Understanding Mailboxes in Office 365

Are you paying for a license for a Mailbox that should be Free?

Let’s take a look at the 5 different Mail accounts that Office 365 offers.

  • Mailbox – Requires a paid license
  • Group – Distribution Group – Free
  • Resource – Free
  • Contacts – Free
  • Shared – Free (Who Knew!?)

Mailbox – Most Common – Regular account for individual and provides an actual mailbox that you log into with its own Calendar and Resources. This type of account requires a paid license. This person/type of account can also have aliases. A very common example is a name change: [email protected] can have an alias of [email protected] or even [email protected].

Groups – AKA Distribution Groups. These are Free and can be useful for an organization as a whole. Instead of each user setting up individual groups in their contact list for [email protected] or [email protected], the distribution list can be set up in the Exchange Admin console and everyone would have access to it.

Resource – AKA Conference Room Mailbox or Equipment Mailbox. These are Free as well! This type of account is used for reserving and coordinating Rooms, Equipment, Other Resources (projectors, SCUBA gear, etc.). By including the Resource in a meeting request or calendar item, you are reserving the Resource for that time period. When you create your calendar event you can look at the Resource to check its availability.

Contacts – AKA External Contacts. Yup! These are free too… Contacts typically contain information about people or organizations that exist outside your Exchange organization. Mail contacts can appear in your organization’s shared address book and other address lists, and can be added as members to distribution groups. Each contact has an external email address, and all email messages that are sent to a contact are automatically forwarded to that address. Contacts are ideal for representing people external to your Exchange organization (in the shared address book) who don’t need access to any internal resources.

And my new favorite…

The infamous…

Shared – AKA Shared Mailbox. This is the most misunderstood and therefore under-utilized account that we’ve run across. It is not being utilized properly, if at all, by most organizations. Let’s say you have a generic email address on your website for [email protected] that you want 5 people in your organization to receive. Most often we see these being setup initially as Distribution Groups. When an email is sent to this address, it goes into the inbox of the 5 recipients, just like an email sent to them directly does. If they reply, it comes from the individual replying. Even if the user creates a rule to automatically move these to a subfolder in their inbox, it does not take long before this proves to be kludgy. What I find most Office 365 users doing next is biting the bullet and creating a paid account for [email protected] so it can have a mailbox. Then each of the five people, need to add the account to their Outlook client with the [email protected] username and the password for the sales account… Yada, Yada, Yada and before you know it, there are 5 more people that believe you to be pure evil. You know you’ve done this… we all have!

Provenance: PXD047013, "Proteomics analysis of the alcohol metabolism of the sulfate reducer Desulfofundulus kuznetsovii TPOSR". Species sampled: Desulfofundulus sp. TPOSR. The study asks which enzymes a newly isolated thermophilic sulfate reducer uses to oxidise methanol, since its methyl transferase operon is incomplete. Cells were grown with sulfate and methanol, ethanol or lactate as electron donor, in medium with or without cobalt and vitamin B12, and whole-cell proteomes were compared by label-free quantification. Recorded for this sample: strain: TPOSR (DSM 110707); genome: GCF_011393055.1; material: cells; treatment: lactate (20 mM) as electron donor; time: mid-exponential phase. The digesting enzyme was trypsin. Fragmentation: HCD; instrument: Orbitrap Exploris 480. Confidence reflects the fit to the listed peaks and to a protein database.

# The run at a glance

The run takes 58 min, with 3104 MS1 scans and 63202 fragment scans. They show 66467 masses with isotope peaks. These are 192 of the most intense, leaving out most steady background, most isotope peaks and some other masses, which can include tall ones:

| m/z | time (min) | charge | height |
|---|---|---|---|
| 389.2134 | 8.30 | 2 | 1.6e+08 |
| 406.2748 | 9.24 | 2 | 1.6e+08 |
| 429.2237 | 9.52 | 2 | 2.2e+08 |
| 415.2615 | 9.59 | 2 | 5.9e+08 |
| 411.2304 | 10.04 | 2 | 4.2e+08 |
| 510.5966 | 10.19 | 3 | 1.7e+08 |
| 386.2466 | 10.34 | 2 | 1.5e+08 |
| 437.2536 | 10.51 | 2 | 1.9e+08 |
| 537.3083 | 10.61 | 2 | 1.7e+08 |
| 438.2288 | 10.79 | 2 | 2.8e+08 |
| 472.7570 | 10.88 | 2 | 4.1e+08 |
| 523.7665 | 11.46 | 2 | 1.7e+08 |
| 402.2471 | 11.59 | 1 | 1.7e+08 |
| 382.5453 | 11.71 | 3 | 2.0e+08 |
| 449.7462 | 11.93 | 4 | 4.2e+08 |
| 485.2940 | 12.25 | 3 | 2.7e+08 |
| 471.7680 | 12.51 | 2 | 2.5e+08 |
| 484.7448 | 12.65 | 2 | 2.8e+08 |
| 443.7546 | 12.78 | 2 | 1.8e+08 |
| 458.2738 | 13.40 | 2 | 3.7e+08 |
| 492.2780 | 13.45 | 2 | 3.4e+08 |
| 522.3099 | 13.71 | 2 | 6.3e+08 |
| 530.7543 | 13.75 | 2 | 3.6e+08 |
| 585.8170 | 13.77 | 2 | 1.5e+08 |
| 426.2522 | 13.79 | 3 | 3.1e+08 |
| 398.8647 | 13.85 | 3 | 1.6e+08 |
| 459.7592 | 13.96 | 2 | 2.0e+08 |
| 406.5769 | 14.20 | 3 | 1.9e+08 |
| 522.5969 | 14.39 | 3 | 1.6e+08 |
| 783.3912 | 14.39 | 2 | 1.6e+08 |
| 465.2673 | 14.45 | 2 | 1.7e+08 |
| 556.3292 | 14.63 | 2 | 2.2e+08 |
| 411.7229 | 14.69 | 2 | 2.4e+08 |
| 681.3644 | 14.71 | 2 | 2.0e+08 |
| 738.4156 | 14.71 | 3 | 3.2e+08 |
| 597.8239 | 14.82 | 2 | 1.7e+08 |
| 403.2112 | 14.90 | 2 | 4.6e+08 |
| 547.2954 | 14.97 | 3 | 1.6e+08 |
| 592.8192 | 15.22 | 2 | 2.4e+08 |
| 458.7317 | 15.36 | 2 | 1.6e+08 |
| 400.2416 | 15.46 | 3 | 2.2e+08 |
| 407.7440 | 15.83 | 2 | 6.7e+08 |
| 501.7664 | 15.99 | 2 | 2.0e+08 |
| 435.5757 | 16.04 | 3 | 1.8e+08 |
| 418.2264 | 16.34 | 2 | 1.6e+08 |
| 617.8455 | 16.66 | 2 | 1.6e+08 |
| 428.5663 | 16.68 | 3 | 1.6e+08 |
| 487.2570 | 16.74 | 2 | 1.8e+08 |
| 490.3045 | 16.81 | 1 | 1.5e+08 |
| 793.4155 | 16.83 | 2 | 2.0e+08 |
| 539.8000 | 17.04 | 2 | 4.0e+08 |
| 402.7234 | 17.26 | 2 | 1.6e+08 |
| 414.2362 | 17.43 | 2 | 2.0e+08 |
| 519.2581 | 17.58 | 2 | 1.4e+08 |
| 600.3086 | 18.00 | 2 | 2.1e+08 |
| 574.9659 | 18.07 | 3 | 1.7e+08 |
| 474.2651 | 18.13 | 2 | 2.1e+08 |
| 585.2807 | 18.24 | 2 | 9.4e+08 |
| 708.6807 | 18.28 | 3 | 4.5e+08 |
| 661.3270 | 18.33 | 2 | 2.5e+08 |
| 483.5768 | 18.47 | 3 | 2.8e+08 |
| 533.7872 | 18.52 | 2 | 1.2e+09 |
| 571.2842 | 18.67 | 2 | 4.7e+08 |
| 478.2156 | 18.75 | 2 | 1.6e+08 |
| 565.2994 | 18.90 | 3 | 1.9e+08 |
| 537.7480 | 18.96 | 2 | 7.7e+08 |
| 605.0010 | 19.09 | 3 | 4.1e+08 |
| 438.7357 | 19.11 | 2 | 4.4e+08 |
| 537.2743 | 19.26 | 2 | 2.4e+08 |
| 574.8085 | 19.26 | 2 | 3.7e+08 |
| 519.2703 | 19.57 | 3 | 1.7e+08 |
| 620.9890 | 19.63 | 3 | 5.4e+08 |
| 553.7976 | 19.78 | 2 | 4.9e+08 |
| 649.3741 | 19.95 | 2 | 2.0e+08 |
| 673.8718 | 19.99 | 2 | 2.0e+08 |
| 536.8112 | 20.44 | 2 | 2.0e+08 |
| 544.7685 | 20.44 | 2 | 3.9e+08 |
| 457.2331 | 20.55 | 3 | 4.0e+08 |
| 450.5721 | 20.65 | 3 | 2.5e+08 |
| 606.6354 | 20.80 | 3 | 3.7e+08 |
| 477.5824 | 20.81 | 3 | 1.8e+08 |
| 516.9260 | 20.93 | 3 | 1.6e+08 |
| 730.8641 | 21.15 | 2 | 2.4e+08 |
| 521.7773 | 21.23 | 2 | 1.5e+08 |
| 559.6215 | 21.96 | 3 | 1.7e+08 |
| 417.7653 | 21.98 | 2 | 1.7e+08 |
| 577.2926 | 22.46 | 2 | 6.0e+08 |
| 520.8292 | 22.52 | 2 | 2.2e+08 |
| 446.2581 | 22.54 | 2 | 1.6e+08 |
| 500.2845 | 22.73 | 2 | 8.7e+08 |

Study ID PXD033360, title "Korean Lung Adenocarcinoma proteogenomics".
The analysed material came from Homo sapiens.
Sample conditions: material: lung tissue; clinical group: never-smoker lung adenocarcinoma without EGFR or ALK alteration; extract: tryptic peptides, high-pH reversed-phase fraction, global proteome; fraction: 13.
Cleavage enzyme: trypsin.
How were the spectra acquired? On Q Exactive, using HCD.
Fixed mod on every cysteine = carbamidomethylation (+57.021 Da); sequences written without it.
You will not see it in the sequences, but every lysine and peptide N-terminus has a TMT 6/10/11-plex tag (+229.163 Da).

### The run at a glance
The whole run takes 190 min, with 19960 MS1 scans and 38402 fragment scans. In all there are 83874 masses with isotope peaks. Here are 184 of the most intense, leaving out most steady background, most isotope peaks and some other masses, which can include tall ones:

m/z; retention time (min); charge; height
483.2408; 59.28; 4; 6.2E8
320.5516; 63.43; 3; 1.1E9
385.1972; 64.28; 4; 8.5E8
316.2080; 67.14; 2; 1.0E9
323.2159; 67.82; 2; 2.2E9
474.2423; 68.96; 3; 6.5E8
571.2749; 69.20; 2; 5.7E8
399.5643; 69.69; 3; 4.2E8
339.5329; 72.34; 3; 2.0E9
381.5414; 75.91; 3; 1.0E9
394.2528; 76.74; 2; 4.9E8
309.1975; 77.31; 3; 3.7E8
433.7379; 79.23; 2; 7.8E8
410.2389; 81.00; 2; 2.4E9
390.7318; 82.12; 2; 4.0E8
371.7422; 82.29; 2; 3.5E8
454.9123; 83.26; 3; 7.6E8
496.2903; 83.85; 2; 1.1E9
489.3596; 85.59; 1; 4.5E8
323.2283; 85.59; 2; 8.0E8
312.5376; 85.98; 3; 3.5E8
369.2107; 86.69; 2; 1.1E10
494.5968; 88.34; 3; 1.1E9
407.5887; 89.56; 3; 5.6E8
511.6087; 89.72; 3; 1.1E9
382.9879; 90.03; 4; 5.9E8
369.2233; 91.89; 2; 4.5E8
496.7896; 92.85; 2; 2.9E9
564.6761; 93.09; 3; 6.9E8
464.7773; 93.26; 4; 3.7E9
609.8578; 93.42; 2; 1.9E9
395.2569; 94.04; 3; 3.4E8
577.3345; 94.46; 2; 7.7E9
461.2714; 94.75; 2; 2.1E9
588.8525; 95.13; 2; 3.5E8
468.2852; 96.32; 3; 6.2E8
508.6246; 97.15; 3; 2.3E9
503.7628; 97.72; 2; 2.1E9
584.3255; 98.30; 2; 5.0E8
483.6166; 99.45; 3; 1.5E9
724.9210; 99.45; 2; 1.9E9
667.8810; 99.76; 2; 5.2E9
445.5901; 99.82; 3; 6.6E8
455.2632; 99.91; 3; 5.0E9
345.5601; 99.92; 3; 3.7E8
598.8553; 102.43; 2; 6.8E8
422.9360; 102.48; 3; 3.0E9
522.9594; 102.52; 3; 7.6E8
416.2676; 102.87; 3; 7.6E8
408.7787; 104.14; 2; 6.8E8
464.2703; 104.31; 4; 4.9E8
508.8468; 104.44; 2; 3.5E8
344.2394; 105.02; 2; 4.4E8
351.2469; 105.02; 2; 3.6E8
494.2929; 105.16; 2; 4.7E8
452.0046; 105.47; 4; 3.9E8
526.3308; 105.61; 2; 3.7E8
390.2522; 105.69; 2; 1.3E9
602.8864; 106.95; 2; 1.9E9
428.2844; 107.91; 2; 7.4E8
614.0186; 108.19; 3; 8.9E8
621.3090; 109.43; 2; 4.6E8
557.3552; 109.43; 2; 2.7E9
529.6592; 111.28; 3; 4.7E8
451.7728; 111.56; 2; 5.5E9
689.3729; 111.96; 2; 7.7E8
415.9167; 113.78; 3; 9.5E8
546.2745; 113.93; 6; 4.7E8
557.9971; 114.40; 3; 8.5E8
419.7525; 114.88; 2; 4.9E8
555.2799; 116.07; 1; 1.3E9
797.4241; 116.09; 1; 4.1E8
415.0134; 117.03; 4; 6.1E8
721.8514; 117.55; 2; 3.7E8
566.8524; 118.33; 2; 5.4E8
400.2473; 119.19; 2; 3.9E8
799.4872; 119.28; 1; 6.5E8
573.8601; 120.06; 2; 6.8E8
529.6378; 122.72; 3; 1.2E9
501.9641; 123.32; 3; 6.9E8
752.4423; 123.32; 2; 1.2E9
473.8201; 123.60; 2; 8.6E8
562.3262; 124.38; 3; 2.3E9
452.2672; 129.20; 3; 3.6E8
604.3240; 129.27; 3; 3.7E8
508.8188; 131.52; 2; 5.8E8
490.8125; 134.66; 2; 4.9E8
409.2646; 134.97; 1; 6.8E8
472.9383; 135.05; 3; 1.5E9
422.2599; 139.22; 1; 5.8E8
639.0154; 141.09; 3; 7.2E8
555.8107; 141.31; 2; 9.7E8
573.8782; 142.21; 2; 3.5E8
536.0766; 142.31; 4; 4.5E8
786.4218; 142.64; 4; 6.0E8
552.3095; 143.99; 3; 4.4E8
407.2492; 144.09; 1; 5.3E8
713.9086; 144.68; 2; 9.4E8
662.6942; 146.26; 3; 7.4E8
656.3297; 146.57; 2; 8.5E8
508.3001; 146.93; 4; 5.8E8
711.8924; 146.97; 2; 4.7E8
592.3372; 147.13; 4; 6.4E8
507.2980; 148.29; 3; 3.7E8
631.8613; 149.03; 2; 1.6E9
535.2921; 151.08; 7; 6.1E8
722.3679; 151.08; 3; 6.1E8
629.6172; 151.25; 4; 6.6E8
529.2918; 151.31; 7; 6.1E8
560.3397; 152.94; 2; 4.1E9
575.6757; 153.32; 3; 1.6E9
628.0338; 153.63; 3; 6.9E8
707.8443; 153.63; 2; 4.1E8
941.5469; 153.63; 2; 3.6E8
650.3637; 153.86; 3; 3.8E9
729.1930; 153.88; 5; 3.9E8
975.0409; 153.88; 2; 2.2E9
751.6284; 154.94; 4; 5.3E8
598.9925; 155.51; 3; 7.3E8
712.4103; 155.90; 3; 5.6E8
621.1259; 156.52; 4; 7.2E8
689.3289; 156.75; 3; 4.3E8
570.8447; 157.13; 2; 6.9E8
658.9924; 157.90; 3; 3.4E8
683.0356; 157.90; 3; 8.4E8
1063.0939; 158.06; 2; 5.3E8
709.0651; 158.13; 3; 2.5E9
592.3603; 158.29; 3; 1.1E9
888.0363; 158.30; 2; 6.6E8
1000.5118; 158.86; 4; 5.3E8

While I am sure that you love, love, love Microsoft,  don’t just give away the $$… This is what Shared Mailboxes are for. Plus they are a snap to administer with no end-user intervention required.

“Well that just seems too good to be true… What’s the catch??”

The limitations of Shared Mailboxes:

  • A Shared Mailbox does not require a license, but every user that accesses the Shared Mailbox must be assigned an Office 365 license
  • A Shared Mailbox cannot be accessed by users with an Exchange Online Kiosk license
  • A Shared Mailbox has a maximum size of 5 GB. Exceeding this limit will require as a minimum an Exchange Online license – see below for powershell script to make this easier to manage.
  • A Shared Mailbox can be used to store e-mails sent to and received by the Shared Mailbox
  • A Shared Mailbox can be used to store data migrated from on-premises Public Folders
  • A Shared Mailbox cannot be used to archive e-mails for individual users

There are limits to using a Shared Mailbox, if you want to stay within the free license. Not many are aware of this, but a Shared Mailbox cannot grow larger than 5GB, if it exceeds the 5GB limits it needs a license!

Set quota on your Shared Mailboxes

The best way to setup your Shared Mailboxes, is with a ‘Quota’.  This way you know they will not exceed the 5GB limit.

Here is how to setup the quota for a Shared Mailbox:

Set-Mailbox SharedMailboxName -ProhibitSendReceiveQuota 5GB -ProhibitSendQuota 4.75GB -IssueWarningQuota 4.5GB

If you want to set the quota on all your Shared Mailbox with one command, you can use this powershell command:

Get-Mailbox -ResultSize Unlimited -filter {RecipientTypeDetails -eq “SharedMailbox”} | Set-Mailbox -ProhibitSendReceiveQuota 5GB -ProhibitSendQuota 4.75GB -IssueWarningQuota 4.5GB

**the above scripts borrowed from Peter Schmidt at http://www.msdigest.net/2013/03/the-limits-of-shared-mailboxes-in-office-365/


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